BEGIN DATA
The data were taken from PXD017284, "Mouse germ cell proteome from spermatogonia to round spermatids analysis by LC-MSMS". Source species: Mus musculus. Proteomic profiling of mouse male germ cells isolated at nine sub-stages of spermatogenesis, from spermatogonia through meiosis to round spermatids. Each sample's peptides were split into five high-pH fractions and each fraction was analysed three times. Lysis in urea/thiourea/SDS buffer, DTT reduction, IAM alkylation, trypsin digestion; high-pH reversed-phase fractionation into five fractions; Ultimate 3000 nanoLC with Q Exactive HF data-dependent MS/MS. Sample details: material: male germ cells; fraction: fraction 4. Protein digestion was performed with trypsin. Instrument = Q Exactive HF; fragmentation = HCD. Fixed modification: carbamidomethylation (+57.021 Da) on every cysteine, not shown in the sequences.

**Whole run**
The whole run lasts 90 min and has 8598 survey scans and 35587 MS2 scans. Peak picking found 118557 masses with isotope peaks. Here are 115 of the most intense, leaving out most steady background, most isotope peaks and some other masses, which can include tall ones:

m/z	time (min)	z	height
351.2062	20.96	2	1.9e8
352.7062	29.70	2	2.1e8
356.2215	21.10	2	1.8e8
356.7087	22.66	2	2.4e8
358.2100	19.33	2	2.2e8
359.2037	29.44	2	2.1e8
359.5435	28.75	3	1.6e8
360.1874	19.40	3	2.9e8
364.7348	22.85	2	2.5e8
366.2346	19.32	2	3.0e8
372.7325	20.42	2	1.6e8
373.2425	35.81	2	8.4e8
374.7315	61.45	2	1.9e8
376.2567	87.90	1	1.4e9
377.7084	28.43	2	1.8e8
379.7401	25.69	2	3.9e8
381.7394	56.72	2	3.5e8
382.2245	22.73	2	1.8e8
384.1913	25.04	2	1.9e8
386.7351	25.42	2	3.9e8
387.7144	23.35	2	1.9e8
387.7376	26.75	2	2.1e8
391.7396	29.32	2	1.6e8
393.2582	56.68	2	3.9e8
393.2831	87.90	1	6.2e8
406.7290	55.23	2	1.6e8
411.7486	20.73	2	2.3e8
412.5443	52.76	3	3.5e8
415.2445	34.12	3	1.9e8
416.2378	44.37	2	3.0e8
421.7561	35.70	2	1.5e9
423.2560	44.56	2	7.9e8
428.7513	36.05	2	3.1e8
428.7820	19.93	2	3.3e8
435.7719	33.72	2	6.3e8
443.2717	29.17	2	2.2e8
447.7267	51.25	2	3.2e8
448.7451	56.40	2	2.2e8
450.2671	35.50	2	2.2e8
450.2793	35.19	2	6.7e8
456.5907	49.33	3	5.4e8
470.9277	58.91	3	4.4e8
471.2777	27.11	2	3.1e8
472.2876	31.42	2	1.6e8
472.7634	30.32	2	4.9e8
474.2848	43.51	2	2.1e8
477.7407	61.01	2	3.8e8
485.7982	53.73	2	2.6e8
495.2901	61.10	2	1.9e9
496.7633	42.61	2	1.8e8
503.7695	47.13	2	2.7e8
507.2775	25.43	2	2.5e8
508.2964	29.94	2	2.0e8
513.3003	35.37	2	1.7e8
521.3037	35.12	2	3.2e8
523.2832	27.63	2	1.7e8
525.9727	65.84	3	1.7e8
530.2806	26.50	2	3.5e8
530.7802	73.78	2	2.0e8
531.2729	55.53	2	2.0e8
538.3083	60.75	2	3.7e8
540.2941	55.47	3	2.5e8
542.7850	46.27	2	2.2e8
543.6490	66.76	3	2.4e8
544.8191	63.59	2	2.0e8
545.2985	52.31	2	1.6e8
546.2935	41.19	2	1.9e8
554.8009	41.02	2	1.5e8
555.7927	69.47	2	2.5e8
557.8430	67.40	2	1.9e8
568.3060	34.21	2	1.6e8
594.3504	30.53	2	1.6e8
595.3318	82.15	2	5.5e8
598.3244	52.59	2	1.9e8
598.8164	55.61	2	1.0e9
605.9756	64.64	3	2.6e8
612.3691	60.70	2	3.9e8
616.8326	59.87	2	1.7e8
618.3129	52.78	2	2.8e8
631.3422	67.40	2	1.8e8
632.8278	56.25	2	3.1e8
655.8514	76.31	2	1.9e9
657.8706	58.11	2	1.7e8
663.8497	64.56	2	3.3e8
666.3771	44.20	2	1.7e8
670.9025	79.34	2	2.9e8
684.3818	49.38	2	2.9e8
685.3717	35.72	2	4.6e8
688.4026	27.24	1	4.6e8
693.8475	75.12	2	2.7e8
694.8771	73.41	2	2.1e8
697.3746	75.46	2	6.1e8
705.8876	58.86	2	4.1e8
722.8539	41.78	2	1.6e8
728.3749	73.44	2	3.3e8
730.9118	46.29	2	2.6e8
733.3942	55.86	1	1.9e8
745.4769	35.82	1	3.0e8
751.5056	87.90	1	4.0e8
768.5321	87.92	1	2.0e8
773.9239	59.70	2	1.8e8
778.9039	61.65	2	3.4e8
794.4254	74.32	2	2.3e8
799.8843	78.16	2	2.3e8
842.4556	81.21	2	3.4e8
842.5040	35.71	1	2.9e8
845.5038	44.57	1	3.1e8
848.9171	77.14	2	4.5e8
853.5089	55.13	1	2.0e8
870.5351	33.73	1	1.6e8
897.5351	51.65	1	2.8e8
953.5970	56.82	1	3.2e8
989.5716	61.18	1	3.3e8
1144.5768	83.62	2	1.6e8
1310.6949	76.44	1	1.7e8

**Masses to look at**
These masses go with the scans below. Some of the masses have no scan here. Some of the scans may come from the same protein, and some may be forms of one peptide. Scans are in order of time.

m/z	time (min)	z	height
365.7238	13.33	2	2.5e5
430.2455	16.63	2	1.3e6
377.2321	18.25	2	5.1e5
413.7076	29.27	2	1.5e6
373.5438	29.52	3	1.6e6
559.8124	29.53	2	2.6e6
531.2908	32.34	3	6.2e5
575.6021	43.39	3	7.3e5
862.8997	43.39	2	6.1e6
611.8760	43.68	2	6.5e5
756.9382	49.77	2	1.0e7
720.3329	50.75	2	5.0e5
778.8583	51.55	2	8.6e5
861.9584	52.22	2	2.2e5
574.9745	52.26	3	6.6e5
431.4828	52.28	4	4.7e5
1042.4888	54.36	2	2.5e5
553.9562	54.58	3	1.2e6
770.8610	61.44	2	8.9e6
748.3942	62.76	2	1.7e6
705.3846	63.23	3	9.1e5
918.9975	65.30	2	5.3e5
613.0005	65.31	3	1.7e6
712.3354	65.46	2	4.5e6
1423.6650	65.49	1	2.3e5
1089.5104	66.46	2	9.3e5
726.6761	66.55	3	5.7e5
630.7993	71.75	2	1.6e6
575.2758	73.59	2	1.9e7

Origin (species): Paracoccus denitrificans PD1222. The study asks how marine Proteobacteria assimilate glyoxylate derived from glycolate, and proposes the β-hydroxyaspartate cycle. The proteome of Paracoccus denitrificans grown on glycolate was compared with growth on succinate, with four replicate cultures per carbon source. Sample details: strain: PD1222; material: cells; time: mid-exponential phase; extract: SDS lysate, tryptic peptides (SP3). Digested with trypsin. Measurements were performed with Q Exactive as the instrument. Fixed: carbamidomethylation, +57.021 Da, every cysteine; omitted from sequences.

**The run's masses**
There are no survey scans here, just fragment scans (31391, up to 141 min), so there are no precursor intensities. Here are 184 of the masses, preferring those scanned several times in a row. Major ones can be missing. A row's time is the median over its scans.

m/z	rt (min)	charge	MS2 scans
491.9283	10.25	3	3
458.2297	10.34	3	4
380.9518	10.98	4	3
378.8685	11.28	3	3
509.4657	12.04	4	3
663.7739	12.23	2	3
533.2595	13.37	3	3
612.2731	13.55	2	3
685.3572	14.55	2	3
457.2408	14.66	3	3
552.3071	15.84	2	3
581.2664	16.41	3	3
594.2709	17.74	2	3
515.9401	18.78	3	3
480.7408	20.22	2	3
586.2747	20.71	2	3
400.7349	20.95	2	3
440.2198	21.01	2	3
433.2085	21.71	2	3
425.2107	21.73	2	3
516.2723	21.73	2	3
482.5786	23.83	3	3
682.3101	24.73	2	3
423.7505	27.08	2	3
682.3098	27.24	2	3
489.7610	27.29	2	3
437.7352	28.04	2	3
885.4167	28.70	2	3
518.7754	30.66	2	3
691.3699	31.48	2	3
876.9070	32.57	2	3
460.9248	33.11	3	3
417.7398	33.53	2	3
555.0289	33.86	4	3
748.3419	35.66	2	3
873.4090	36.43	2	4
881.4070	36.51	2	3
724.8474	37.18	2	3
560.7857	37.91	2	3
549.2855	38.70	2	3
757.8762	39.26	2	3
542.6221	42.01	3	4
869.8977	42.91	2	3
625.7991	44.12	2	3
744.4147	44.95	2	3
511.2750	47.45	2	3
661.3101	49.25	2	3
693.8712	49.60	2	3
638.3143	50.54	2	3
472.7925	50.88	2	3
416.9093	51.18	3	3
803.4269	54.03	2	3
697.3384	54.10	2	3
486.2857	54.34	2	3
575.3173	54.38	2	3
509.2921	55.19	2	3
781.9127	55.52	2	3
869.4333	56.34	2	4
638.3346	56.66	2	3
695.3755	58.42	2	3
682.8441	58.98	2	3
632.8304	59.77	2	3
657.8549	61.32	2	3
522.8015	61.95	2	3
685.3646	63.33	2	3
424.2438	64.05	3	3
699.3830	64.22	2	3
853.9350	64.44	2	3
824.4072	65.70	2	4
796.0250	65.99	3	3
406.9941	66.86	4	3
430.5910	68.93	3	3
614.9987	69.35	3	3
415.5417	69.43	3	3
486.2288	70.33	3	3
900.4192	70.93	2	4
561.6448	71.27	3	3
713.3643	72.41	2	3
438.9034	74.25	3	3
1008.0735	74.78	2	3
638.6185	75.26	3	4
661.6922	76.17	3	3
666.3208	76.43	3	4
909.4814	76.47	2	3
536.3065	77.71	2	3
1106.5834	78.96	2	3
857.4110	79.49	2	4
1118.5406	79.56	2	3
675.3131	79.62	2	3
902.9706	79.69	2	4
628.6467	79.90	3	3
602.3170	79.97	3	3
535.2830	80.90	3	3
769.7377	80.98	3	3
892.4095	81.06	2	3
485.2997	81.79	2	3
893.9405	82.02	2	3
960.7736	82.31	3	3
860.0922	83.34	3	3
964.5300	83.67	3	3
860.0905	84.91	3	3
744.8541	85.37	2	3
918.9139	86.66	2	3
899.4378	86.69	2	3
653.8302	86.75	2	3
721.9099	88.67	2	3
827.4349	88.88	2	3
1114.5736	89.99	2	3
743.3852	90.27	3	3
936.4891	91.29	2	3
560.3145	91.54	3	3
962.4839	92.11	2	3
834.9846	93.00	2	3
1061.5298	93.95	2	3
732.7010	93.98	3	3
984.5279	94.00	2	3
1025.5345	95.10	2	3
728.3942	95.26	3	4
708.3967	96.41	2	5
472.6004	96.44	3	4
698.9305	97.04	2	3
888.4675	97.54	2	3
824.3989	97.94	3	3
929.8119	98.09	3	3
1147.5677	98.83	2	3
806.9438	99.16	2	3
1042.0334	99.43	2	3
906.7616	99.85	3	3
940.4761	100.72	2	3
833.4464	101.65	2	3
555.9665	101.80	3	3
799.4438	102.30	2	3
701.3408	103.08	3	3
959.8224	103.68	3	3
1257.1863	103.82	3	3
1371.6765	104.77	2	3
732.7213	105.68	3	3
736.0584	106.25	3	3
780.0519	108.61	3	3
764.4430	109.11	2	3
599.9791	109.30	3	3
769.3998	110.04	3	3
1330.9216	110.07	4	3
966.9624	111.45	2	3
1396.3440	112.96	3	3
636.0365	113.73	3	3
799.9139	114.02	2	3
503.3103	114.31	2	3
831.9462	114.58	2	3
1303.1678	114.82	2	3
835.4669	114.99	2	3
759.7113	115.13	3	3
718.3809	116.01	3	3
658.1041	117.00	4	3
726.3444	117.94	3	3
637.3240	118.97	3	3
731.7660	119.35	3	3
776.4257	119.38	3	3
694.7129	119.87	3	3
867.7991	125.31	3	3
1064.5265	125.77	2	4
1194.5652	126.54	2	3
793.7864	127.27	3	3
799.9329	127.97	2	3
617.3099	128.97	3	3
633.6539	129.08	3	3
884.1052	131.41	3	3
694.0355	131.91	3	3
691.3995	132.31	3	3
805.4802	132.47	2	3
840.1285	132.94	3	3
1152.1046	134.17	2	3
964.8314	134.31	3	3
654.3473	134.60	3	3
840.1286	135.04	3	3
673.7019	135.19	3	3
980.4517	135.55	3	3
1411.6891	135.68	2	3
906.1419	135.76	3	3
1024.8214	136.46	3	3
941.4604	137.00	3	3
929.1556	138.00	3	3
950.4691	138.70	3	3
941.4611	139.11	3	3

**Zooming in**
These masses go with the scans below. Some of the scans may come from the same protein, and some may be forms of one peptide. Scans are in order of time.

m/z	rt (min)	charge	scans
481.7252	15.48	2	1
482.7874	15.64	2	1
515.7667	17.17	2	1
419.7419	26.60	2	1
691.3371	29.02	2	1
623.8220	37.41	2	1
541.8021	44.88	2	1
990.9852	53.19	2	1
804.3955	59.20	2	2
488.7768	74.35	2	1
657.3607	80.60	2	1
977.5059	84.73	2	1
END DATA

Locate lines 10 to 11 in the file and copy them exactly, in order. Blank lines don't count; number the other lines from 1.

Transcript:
359.2037	29.44	2	2.1e8
359.5435	28.75	3	1.6e8